A WAR of words broke out between British Airways (BA) and trade union Unite after negotiations between the two fell apart, signalling that BA’s customers will face up to 15 days of disruptions.
Unite joint general secretary Tony Woodley called on BA late yesterday to drop the withdrawal of full travel perks for striking cabin crew and said the union would cancel the strike if the airline met its wishes.
“As a sign of good faith, I am calling on Willie Walsh to reinstate our people’s travel…and this union will call off [tomorrow’s] strike,” said Woodley.
BA struck out against Woodley’s comments and said it was disappointed that he “has taken to negotiation through the media rather than through Acas”.
It blamed the British Airlines Stewards and Stewardesses Association (BASSA), the Unite branch representing the crew, for not being serious in attempting to come to an agreement.
Talks between the two were severely disrupted over the weekend when a group of protestors stormed into the meeting and broke up talks.
Cabin crew were set to walk off the job from midnight last night, affecting BA flights from Heathrow.
Q&A: BA STRIKE: THE LATEST
Q. WHAT CHANGED OVER THE WEEKEND?
A. During negotiations at conciliation service Acas, BA and Unite said they were very close to reaching an agreement when talks were interrupted by the Socialist Workers party. The two sides had been negotiating two points: the reinstatement of staff travel perks and the move by the airline to take disciplinary action against staff. It is understood that progress had been made over the latter point before the talks were disrupted.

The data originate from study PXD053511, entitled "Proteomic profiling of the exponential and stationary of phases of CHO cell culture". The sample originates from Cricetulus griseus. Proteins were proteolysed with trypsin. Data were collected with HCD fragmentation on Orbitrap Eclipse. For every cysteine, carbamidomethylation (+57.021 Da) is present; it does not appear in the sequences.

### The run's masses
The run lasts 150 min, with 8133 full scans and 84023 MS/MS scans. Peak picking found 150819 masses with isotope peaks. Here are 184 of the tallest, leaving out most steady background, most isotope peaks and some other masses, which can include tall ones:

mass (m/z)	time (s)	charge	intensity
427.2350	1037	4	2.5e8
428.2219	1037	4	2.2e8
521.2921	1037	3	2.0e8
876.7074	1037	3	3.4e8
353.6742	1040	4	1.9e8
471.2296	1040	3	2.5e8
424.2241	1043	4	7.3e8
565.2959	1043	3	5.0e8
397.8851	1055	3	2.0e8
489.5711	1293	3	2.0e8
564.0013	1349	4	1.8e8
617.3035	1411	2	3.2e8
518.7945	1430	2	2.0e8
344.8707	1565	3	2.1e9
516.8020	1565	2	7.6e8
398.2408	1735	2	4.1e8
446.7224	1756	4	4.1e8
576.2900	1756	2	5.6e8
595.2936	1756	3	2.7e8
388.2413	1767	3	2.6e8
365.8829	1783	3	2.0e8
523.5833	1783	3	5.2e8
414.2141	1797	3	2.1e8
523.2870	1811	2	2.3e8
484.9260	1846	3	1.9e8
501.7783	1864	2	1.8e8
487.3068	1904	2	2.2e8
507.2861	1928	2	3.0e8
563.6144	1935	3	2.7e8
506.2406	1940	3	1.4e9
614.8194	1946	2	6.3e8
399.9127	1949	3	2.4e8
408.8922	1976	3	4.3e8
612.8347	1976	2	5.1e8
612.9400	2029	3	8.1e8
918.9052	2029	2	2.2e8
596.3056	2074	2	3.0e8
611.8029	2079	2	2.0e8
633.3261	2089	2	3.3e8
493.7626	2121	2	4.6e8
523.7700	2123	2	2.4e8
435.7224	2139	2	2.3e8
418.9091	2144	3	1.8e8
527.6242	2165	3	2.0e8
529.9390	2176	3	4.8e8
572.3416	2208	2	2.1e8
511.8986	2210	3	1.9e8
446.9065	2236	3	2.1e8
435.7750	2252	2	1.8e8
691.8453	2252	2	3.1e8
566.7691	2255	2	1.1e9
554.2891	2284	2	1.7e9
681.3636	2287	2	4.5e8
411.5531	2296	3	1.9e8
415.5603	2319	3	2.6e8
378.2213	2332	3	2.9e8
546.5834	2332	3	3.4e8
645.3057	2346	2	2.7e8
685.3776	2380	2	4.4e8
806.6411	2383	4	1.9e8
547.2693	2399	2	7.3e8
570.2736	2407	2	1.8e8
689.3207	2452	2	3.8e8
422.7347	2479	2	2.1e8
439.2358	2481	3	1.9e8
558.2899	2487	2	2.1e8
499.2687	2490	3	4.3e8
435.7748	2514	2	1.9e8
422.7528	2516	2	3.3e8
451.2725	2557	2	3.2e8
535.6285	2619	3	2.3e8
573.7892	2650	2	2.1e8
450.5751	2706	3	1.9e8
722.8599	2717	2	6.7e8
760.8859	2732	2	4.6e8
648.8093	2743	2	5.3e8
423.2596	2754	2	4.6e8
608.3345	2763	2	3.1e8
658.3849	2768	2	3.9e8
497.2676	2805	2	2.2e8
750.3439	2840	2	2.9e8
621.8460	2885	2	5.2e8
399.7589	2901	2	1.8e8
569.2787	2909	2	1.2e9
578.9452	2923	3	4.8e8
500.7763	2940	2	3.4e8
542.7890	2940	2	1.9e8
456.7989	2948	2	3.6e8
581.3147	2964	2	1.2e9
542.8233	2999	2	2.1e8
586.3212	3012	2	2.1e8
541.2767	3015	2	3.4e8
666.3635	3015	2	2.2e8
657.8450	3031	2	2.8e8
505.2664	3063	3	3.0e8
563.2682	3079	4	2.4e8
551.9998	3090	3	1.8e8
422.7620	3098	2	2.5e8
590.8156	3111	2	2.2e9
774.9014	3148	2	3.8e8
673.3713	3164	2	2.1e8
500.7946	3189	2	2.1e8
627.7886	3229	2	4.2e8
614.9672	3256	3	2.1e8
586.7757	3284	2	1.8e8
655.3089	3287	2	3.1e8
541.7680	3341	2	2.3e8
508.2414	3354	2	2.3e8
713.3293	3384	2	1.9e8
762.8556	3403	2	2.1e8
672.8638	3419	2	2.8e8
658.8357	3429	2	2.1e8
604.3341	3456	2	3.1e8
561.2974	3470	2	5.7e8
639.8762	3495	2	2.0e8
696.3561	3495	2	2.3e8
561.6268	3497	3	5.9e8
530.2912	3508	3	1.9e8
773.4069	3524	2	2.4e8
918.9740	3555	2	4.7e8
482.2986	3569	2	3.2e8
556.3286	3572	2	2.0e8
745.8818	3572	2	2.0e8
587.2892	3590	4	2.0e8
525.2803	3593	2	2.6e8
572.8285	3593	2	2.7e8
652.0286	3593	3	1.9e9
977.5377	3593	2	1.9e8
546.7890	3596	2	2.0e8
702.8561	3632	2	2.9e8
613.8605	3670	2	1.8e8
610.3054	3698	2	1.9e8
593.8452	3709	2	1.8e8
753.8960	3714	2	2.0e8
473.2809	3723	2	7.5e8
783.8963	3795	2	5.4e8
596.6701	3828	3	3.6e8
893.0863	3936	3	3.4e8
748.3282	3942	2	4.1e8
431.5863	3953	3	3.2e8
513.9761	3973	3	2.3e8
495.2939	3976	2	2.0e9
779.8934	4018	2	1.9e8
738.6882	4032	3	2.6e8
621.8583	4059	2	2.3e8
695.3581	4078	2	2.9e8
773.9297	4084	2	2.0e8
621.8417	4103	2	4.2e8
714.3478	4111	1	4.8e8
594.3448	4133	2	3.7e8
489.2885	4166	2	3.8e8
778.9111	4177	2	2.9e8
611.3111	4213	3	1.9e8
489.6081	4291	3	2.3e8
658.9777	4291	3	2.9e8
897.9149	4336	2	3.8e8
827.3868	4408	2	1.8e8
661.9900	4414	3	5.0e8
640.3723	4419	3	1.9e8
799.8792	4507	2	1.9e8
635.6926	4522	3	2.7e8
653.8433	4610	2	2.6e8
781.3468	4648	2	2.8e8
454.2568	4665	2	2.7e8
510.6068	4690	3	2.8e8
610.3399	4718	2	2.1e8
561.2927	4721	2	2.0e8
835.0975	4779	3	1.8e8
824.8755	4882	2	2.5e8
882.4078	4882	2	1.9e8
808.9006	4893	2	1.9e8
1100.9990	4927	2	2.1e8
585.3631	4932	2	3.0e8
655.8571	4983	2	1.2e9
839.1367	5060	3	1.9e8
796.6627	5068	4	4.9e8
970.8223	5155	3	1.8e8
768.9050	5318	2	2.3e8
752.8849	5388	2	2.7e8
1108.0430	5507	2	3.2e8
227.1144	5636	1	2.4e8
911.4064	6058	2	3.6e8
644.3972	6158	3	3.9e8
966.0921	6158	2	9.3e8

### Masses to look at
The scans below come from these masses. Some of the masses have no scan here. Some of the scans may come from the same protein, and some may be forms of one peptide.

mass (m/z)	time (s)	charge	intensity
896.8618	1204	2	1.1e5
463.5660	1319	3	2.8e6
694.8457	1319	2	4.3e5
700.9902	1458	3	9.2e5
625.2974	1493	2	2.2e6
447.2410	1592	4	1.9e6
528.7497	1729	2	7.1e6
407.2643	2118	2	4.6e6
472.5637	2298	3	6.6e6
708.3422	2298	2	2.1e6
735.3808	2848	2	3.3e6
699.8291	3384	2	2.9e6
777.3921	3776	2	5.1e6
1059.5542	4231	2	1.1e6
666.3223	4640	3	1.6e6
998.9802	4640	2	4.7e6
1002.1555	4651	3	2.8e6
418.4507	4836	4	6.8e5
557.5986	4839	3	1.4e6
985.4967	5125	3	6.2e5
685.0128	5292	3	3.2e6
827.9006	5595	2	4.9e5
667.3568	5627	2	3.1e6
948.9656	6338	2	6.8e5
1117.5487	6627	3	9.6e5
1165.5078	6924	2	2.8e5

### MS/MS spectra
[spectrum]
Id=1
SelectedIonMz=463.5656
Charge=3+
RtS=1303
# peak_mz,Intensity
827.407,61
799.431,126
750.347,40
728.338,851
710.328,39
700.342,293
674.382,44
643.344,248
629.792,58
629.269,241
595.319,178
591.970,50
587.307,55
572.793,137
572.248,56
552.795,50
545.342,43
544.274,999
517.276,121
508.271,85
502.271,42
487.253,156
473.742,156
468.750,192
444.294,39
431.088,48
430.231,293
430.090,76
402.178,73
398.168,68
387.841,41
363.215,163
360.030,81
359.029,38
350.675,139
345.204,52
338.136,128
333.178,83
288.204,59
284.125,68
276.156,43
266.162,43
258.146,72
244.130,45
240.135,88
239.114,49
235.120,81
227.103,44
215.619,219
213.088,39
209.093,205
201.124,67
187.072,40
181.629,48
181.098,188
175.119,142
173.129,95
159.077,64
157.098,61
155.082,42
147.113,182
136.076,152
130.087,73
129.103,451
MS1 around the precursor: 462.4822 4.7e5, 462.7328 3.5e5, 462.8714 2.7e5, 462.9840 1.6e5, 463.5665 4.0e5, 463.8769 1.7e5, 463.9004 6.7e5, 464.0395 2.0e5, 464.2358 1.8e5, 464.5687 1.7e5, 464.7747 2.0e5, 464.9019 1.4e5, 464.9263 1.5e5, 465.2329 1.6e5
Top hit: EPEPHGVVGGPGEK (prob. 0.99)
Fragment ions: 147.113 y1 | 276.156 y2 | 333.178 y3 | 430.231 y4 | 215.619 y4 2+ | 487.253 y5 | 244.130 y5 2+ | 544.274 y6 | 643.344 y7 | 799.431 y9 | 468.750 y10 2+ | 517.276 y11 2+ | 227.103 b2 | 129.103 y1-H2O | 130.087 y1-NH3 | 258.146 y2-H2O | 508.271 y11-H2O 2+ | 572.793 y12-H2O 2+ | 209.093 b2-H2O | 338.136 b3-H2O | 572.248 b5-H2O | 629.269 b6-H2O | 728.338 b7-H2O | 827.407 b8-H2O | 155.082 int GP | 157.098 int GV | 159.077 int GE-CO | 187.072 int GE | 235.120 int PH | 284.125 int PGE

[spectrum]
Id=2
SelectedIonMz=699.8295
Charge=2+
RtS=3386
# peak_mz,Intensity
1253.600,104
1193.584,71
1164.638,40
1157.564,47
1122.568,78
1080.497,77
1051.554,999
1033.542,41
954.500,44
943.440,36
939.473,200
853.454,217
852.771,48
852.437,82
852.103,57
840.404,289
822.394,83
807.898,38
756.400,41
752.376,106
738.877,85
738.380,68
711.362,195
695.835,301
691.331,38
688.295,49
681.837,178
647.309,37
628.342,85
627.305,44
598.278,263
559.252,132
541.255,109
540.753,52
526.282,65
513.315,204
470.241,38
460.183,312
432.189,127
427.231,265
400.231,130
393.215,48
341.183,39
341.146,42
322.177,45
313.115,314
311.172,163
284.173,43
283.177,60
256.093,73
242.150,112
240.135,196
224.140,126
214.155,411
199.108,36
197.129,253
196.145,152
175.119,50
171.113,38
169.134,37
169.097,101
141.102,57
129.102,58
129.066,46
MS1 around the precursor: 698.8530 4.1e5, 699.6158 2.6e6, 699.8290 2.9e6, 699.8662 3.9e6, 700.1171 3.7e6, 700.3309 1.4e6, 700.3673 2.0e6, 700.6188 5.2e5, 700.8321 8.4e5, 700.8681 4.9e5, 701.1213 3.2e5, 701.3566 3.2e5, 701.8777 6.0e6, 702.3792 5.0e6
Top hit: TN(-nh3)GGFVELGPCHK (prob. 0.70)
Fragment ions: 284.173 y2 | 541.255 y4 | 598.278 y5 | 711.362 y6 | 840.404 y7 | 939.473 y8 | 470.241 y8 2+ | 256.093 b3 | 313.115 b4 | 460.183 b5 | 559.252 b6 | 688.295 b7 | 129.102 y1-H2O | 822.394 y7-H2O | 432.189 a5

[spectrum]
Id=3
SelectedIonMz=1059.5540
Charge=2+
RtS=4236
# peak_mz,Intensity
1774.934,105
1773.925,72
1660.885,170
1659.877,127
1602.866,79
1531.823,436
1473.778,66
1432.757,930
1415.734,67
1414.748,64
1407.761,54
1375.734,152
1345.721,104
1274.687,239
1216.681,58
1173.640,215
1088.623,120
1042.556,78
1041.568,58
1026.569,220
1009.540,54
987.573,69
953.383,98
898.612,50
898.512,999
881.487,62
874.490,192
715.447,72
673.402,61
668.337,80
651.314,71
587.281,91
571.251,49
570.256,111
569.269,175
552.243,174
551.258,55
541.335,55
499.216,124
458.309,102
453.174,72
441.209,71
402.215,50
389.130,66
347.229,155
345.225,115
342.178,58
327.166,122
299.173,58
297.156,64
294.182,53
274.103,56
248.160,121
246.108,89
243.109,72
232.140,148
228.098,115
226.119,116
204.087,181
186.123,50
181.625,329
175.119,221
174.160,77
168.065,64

Q. WHAT IS HAPPENING NOW?
A. BA and Unite remain at odds over the removal of travel perks for staff who walked off the job during the last seven-day strike. BA had agreed to partially reinstate the perks, which see crew get a 90 per cent discount on flights, but at a similar level as new recruits who don’t receive the same priority as senior staff when on standby for flights. Unite has argued against this proposal and called on chief executive Willie Walsh to back down so they can call the strikes off.
Q. WHAT DOES THIS MEAN FOR TRAVEL?
A. Flights to and from Heathrow will be affected. BA has already put its contingency plan into place, which means the airline will operate 60 per cent of long haul and 50 per cent of short haul flights from the airport. The airline has said that it will focus on flying tens of thousands of customers during the strike period. Flights to and from Gatwick and London City airports will operate as normal.
Q. HOW LONG WILL THE STRIKE LAST?
A. Unite will start the first of three five day walkouts this morning. This current strike period will last until Friday, 28 May. The next strike period is set to start on 30 May and last until 4 June, while the last and final strike period will start on 5 June and last until 9 June. The strike will run through the half-term travel period as well as the start of travel for the World Cup in South Africa. The strike dates could change if the parties finally manage to reach an agreement.